Jdev18:28, 12 July 2012

I guess K=1 would make ST-PIF have the same weaknesses as neural network based Pattern matching (non-statistical).

If a bot dodges 30% of the time going straight then turning to the right and 70% of the time going straight all the way, Neural Targeting averages both patterns and shoots slightly to the right, missing both patterns. In other words, it is awful against Walls.

Increasing K is what makes the gun choose the "straight all the way" pattern alone and achieve 70% hit rate.

MN03:01, 13 July 2012

Yeah, but you have other factors which would affect which scan is closest, like forward distance to wall, time since decel, distance last 10 etc. which all affect what the enemy motion will be. That is the advantage of this over plain single-tick pattern matching (which works better than regular pattern matching, but is slow/memory hungry). Even having k=3 would be quite fast for each kNN compared to what works well in guns now, where I can easily use k=150 and not skip any turns.

Also, once it gets onto one of the branches which suggest it will follow the '70%' you mention, the act of following that branch will make it more likely to further follow similar branches in the future, so it won't end up in between, but rather will end up at a different path completely.

Skilgannon11:20, 13 July 2012

Having a classifier which differentiates both patterns solves the problem (distance to corners against Walls).

If not, making many k-NN searches with k=1 gives you 30% of the ticks from one pattern and 70% of the ticks from the other pattern, and the resulting pattern is a 30%/70% mix of the two. It assumes a 3rd unseen pattern can be predicted from 2 previous patterns.

Should perform well against orbital movement, where turn rate changes gradually with distance and a 3rd unseen turn rate (or a zig-zag) can be predicted from 2 others. But perform bad against pattern movement, where patterns don't change gradually with classifiers.

MN21:31, 15 July 2012

I also thought on this problem and find out a possible solution: keep similar amount of data with different classes.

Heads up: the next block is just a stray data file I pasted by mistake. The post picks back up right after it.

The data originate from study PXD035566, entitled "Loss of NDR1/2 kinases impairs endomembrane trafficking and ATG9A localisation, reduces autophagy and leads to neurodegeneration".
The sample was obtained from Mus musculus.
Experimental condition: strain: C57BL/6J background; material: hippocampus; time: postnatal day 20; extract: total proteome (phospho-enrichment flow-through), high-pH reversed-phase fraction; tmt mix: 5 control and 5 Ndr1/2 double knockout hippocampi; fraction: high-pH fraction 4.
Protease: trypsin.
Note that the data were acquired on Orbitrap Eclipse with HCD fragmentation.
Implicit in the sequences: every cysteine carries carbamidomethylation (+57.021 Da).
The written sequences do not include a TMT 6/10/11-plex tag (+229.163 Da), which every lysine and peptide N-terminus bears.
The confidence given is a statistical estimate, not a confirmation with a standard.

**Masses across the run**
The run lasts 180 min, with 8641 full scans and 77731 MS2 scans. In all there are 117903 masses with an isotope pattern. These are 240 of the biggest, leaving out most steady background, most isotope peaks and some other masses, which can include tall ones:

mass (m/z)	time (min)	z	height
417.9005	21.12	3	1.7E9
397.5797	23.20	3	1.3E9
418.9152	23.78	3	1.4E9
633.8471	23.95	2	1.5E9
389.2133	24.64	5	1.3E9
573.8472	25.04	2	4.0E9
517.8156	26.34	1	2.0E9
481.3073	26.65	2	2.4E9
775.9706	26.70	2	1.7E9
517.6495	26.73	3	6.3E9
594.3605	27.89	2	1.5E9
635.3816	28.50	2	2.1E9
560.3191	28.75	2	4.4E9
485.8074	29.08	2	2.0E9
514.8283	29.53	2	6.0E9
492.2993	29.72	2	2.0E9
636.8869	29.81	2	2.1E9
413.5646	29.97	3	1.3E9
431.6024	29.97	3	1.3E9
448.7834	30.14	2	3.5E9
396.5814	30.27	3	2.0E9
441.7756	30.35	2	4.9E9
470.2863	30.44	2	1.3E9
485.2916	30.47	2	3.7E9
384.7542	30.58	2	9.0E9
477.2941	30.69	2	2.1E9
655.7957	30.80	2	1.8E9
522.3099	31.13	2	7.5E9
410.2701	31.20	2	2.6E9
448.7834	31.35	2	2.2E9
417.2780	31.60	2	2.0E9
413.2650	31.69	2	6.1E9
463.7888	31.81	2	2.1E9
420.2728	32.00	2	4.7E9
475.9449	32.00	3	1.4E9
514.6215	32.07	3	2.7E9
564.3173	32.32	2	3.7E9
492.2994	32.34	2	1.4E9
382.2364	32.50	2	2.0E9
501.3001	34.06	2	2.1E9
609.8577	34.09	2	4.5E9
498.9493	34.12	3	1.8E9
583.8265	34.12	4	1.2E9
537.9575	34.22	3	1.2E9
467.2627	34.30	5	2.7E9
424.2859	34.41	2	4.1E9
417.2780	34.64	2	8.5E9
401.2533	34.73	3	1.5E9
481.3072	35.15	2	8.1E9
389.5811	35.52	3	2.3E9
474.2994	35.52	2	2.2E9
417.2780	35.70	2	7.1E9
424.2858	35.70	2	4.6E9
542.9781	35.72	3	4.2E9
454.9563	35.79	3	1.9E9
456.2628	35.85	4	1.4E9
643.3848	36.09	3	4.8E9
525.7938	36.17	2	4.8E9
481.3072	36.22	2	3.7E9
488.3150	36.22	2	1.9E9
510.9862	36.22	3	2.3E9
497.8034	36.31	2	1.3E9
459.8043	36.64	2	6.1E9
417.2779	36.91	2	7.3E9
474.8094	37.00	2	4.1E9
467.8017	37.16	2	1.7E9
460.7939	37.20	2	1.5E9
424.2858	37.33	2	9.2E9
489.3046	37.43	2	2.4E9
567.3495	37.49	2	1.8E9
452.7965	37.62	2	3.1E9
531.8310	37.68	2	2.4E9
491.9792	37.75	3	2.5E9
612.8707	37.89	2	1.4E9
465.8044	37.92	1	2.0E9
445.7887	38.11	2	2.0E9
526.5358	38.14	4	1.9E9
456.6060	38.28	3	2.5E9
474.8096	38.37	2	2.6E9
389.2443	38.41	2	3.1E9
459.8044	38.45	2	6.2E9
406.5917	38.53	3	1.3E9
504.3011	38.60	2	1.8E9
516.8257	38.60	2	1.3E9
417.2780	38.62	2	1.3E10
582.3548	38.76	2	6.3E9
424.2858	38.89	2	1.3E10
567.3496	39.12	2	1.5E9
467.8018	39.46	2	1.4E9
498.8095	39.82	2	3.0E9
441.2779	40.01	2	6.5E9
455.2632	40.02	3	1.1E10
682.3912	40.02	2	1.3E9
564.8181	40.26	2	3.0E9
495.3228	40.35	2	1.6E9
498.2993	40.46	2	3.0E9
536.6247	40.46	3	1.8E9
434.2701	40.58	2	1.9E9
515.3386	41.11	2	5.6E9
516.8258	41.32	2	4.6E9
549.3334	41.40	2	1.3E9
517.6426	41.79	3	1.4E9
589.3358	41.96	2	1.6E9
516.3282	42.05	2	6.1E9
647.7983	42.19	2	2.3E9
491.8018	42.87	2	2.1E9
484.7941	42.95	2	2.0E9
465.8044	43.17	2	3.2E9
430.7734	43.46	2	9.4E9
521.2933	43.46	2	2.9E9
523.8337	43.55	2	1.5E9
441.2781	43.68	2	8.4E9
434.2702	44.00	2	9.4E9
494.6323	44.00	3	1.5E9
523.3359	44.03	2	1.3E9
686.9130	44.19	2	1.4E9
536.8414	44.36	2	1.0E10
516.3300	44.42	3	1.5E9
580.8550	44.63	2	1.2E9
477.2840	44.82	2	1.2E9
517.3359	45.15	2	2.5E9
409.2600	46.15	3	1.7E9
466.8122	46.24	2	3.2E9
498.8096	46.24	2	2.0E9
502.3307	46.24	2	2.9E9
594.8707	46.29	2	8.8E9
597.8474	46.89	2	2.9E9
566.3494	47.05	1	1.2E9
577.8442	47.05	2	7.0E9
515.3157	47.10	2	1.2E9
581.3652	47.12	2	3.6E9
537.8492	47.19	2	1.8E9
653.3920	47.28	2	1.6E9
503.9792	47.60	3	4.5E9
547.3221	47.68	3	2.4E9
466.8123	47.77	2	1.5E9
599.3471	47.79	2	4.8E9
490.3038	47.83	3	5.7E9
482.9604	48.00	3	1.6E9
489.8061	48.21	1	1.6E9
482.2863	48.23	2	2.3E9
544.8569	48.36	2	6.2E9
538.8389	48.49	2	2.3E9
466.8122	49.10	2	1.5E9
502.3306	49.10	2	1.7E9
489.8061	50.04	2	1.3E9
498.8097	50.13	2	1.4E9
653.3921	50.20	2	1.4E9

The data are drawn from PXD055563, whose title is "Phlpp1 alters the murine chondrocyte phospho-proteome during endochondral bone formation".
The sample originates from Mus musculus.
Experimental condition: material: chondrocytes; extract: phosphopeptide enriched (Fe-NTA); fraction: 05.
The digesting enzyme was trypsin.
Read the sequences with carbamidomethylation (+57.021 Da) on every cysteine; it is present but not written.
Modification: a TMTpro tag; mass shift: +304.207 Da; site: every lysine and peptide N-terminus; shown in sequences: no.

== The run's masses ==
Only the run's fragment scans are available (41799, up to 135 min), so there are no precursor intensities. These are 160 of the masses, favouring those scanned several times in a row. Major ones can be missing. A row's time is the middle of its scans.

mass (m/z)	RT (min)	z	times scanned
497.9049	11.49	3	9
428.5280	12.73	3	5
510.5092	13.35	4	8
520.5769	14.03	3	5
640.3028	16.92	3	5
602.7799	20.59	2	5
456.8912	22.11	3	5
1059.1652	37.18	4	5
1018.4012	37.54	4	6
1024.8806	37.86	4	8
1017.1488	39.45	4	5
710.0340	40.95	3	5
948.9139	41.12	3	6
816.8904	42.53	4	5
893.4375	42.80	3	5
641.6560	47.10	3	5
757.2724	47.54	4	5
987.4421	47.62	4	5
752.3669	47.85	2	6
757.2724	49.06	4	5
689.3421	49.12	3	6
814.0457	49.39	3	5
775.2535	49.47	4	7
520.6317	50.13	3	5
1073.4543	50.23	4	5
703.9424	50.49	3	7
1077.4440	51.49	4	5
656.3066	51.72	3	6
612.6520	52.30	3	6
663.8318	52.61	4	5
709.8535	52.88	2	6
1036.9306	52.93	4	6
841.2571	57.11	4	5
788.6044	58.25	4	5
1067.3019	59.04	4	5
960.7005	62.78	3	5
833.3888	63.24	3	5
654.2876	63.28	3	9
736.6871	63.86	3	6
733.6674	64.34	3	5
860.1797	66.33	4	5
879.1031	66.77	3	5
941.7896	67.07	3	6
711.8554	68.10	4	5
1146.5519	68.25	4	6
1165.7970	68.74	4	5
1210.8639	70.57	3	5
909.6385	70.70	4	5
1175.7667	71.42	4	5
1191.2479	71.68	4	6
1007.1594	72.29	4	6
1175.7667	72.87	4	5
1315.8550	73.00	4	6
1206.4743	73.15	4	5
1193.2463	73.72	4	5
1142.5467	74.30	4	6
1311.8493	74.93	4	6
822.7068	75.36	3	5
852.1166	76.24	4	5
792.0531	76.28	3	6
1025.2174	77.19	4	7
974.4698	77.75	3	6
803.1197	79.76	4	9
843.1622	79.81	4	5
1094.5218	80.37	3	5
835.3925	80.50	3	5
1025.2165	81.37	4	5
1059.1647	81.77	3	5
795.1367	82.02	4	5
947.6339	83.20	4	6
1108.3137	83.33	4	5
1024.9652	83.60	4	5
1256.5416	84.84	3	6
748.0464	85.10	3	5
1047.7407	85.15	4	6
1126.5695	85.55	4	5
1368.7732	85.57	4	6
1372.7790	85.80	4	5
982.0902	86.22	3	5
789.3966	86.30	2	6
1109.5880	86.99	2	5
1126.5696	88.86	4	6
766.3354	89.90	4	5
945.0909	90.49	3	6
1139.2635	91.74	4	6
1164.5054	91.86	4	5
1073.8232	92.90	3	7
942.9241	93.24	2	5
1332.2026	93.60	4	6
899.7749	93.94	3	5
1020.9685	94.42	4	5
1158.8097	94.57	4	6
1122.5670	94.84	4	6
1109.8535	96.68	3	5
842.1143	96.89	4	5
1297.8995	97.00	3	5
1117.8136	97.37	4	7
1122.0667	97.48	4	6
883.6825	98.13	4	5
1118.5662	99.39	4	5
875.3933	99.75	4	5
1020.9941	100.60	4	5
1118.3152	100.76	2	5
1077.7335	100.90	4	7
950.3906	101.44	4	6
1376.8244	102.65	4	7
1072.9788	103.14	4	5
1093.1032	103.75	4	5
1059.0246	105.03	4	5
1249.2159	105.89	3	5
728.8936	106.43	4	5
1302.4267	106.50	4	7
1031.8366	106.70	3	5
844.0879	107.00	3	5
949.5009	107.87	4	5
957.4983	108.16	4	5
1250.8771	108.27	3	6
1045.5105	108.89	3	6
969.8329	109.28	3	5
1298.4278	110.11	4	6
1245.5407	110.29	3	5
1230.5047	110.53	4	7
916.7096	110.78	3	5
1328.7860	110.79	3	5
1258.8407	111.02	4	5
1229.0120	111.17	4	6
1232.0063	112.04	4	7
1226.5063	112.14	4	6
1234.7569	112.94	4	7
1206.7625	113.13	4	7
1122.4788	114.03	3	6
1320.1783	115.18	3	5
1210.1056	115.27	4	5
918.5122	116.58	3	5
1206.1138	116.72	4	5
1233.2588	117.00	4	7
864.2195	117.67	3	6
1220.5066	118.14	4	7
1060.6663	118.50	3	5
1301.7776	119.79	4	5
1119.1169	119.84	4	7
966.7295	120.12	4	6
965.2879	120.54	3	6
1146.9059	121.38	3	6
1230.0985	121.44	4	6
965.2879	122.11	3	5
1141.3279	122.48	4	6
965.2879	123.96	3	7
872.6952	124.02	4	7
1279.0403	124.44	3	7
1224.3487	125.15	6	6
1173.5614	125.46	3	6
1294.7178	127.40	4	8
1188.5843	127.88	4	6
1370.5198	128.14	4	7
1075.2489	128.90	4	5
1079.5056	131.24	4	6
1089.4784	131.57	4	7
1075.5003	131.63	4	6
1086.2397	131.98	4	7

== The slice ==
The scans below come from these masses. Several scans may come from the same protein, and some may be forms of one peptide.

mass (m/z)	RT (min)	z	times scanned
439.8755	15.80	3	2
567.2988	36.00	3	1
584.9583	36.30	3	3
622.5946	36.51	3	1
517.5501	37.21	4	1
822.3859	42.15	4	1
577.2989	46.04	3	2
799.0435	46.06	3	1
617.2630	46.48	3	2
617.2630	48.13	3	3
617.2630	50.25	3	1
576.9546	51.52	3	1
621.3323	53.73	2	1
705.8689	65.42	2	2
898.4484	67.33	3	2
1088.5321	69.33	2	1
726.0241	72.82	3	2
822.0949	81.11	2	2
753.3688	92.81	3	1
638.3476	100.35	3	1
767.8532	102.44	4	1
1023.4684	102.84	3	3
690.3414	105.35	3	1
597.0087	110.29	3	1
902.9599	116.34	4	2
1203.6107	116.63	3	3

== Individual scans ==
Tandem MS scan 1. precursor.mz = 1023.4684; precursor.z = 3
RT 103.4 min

Jdev05:36, 13 July 2012

I tend to disagree - I think gaining rumble score via targeting has to come by improving against mid-range bots that are scoring significant amounts of bullet damage and survival against you. Whether or not I beat SpinBot 4000-0 or 5000-0 isn't going to make much difference. =) But going from 70% to 75% against a few dozen bots will make a difference.

Voidious18:57, 11 July 2012

Roughly, on eye, Diamond has >=90% APS against ~50% bots, so it's better to go from 90% to 95% against ~450 bots:) More accurate, Diamond has 5 bots with 70% APS and 28 bots with 90%, so, again, it's better to go from 90% to 95%:)

Jdev19:06, 11 July 2012

More accurate data: Diamond has 70-80 APS against 134 bots and 85-95 against 277 bots 90-95 APS against 168 bots

Jdev19:23, 11 July 2012

Sure, I'd love to go from 90% to 95% =), but that's incredibly difficult. It means cutting the enemy's score in half. And these are bots that you are already annihilating, and which are winning about zero rounds against you, so all the score increase has to come from relative bullet damage.

On the other hand, going from 70% to 75% means cutting the enemy's score by ~16%. And these bots are winning some rounds against you, which gives you more score to take from them as you improve.

Voidious19:44, 11 July 2012

I did not say that it's easy to more totally annihilate (completly totatlly annihilate:)) a weak bots. I say, that it's place where more points are hidden:)

Jdev19:56, 11 July 2012

Well, I weight the hidden points by how easy they are to obtain. =) For instance, you won't see me talking about the 55 points still "hidden" vs DrussGT...

Voidious20:20, 11 July 2012

But they are there!:) Ok, i offer stop this little offtop:)

Jdev20:26, 11 July 2012